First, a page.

Help students discover how to show numbers in different ways while providing ample opportunities for students to contribute to conversations. Use as a pre-lesson to Let's Jump to Add Two-Digit Numbers or as a stand-alone lesson.
Use this lesson to support students in understanding the symbols used to record numbers. This lesson can be used alongside Comparing Three-Digit Numbers or as a standalone, scaffolded EL support lesson.
Shape up your students' understanding of geometrical attributes with this hands-on math lesson. Students will gain a better understanding of how to describe a shape by the number of edges and vertices it has, rather than by its name.
Help students use two strategies that will help them figure out which three-digit number is greater than, less than, or equal to another three-digit number. Use on its own or with Let's Compare! Place Value Disks & Three-Digit Numbers.
Students will get to explore three-digit numbers through base-ten blocks and written form. Students will get plenty of practice identifying the place values of a number both individually and with the class.
In this lesson, students will read the story *My Many Colored Days* by Dr. Seuss, and reflect on the many different feelings we may experience. They will use body maps to color in where they may feel different emotions in their body.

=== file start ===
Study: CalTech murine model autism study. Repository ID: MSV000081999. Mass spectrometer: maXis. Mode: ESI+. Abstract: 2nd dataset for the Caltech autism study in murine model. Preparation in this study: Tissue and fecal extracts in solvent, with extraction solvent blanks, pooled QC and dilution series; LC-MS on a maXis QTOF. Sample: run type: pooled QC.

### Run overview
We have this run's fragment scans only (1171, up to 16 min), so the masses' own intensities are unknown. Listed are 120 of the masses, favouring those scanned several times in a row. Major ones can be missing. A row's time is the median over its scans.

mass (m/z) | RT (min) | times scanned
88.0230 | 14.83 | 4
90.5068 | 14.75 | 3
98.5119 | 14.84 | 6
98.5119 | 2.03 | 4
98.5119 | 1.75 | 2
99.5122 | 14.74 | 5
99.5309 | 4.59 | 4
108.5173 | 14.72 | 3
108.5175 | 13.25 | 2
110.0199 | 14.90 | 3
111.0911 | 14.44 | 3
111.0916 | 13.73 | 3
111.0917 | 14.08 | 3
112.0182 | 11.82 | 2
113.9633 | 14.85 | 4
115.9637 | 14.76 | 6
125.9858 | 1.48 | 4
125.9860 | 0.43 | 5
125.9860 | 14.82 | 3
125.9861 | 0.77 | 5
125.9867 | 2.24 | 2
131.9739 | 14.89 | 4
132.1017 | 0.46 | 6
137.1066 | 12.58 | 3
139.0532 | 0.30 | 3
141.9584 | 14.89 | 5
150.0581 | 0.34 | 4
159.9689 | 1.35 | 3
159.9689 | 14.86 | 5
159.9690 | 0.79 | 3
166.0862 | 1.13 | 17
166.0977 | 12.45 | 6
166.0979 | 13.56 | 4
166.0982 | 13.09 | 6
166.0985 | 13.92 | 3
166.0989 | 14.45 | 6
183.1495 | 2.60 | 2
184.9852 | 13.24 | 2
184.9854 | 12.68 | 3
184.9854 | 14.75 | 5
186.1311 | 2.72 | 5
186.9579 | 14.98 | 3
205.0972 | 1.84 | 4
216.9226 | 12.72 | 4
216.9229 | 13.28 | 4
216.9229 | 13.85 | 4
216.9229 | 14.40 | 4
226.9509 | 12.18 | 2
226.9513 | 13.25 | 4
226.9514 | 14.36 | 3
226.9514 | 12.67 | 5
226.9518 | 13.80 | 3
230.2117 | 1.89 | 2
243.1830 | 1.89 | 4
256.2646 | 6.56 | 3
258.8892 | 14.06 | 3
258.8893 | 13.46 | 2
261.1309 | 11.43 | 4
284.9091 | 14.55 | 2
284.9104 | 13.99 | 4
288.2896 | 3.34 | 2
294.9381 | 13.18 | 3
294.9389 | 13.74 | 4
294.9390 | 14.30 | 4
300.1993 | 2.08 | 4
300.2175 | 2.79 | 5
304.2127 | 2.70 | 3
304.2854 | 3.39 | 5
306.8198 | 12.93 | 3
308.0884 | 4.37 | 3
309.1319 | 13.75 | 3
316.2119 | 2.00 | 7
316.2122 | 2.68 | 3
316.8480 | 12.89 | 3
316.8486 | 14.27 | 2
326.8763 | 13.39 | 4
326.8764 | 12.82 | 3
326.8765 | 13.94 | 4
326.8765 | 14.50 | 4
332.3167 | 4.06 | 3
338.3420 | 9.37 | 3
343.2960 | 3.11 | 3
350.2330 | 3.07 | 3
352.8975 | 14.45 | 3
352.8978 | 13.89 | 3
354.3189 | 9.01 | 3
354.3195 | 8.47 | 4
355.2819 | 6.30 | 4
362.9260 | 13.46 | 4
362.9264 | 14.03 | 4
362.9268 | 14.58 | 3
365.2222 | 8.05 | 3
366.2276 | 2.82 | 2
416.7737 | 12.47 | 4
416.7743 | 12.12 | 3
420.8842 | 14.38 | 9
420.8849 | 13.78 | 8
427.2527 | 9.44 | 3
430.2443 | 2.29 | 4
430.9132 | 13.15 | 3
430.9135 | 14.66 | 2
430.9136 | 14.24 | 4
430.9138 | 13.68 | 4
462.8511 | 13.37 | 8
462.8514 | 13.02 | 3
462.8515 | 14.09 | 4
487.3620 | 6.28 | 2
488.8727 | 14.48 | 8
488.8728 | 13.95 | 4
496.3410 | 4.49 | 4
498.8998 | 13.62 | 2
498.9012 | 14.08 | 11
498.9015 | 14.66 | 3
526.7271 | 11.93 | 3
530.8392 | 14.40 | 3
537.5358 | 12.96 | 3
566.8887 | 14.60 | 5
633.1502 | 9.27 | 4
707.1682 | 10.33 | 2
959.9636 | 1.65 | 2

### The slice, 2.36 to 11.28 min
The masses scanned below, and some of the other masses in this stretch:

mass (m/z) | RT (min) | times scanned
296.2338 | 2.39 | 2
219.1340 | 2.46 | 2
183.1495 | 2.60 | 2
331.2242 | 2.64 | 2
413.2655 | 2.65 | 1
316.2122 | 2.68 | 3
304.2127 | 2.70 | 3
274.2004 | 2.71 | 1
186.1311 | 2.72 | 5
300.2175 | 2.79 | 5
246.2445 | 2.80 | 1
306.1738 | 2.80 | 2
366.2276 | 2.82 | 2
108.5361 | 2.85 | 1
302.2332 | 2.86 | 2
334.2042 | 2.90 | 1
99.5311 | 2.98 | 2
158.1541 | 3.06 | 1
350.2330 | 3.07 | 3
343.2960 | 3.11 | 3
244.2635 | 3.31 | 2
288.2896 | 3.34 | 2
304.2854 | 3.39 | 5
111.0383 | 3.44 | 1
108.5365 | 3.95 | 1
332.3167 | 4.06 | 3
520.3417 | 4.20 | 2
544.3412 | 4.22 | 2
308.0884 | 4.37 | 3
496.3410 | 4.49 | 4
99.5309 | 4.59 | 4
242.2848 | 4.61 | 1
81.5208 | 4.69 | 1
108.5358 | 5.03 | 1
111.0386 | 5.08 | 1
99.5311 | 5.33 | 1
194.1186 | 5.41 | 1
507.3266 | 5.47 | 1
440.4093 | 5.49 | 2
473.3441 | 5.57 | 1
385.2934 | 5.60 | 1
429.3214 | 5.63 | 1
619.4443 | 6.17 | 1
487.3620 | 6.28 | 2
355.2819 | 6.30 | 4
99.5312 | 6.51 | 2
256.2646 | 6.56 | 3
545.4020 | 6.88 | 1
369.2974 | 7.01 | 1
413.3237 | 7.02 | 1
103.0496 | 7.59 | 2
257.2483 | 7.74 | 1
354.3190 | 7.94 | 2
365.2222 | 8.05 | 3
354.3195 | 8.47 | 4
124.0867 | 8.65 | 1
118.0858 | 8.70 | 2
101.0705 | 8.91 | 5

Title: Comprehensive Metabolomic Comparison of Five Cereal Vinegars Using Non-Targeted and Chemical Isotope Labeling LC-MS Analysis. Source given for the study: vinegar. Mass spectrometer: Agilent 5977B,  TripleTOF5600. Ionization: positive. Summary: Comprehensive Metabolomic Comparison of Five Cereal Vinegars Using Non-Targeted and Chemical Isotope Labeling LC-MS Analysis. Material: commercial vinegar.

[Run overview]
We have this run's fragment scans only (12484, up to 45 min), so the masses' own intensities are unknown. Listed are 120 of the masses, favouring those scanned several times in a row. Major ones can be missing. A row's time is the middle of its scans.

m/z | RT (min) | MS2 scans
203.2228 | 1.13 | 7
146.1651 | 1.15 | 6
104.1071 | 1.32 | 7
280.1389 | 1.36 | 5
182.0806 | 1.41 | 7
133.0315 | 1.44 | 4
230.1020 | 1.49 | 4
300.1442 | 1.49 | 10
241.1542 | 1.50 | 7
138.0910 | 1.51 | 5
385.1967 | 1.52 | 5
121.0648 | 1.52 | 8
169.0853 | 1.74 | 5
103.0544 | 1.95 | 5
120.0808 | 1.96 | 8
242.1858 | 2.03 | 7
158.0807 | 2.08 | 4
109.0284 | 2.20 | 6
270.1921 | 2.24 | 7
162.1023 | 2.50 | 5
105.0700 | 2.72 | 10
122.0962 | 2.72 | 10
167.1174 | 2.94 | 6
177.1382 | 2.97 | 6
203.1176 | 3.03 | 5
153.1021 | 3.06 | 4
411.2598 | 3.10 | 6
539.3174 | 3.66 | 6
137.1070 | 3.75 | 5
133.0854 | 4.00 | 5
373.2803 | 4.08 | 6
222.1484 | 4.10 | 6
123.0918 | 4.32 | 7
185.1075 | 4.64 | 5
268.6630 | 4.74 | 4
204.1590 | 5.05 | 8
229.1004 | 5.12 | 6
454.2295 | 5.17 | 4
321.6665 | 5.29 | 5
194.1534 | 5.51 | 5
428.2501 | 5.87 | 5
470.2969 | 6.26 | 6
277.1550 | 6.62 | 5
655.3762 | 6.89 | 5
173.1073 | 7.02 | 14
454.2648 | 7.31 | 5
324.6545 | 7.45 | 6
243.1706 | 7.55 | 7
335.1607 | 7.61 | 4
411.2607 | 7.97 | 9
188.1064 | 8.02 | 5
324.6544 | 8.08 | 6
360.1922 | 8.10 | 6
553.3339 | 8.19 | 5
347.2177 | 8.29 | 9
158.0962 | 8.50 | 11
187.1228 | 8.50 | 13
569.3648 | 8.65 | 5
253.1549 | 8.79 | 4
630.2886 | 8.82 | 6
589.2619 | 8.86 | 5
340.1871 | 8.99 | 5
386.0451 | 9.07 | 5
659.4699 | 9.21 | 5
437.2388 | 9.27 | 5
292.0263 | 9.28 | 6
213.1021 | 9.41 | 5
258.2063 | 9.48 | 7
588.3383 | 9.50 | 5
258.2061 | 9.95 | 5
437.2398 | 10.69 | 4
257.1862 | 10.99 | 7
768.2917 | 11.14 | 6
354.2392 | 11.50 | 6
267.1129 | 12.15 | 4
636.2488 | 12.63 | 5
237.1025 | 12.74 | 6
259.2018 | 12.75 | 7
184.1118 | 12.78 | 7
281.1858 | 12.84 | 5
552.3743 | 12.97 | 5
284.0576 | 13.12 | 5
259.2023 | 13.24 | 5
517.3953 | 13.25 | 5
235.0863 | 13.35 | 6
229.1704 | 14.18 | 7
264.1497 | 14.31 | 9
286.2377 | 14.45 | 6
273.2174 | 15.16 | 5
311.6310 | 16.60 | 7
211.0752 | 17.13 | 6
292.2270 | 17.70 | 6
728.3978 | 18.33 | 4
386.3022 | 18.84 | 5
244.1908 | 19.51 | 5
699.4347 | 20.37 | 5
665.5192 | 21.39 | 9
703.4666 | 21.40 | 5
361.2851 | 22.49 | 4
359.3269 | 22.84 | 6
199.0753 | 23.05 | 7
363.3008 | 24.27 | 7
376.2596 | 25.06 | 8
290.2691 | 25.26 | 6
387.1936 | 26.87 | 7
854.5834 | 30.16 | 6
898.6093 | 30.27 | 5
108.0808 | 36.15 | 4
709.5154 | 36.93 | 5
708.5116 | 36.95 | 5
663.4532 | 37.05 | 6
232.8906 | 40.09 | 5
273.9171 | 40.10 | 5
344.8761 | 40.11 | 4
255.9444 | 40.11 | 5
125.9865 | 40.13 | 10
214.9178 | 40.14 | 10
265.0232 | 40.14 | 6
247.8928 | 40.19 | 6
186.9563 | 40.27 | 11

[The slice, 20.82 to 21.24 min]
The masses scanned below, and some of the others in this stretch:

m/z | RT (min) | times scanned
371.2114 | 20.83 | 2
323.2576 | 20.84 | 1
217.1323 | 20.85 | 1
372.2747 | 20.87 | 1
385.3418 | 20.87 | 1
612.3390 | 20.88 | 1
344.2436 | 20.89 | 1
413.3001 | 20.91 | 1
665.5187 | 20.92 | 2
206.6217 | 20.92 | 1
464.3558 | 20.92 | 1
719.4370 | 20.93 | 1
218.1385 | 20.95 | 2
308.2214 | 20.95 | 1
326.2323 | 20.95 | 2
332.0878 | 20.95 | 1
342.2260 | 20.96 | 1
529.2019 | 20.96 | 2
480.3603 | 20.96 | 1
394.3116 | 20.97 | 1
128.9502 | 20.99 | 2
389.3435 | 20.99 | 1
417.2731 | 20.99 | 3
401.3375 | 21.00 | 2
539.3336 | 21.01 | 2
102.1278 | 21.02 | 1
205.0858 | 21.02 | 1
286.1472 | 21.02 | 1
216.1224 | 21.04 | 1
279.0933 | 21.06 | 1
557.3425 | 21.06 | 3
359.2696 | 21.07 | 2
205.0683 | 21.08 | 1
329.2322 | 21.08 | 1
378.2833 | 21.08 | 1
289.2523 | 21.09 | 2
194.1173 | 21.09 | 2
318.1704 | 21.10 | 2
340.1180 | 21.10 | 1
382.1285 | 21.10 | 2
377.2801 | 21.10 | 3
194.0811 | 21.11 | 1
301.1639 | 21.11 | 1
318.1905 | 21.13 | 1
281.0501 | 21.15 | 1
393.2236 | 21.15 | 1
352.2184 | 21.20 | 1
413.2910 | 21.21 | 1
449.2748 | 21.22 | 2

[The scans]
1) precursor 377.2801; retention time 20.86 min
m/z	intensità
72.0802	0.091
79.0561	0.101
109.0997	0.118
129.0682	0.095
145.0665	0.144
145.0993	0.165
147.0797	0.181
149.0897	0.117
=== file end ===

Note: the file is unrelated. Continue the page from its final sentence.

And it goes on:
Do your students ever want to just hurry and finish their homework? Your students can use the number line jumping strategy to quickly add two-digit numbers and show their understanding of place value and expanded form in the process.
Use this lesson to familiarize students with the place value of each digit within a three-digit number, along with practicing the written form of three-digit numbers. Use prior to teaching Place Value Hop or as a stand alone activity.
Use this hands-on lesson to encourage collaboration amongst students as they review base-ten numerals, number names, and expanded form. This lesson can be used as a pre-lesson to Base Ten Block Party or as a stand-alone activity.
What exactly does the number 97 mean? How about 454? In this lesson, students explore how two-digit numbers are made up of tens and ones. Then they use this understanding to subtract numbers within 1000.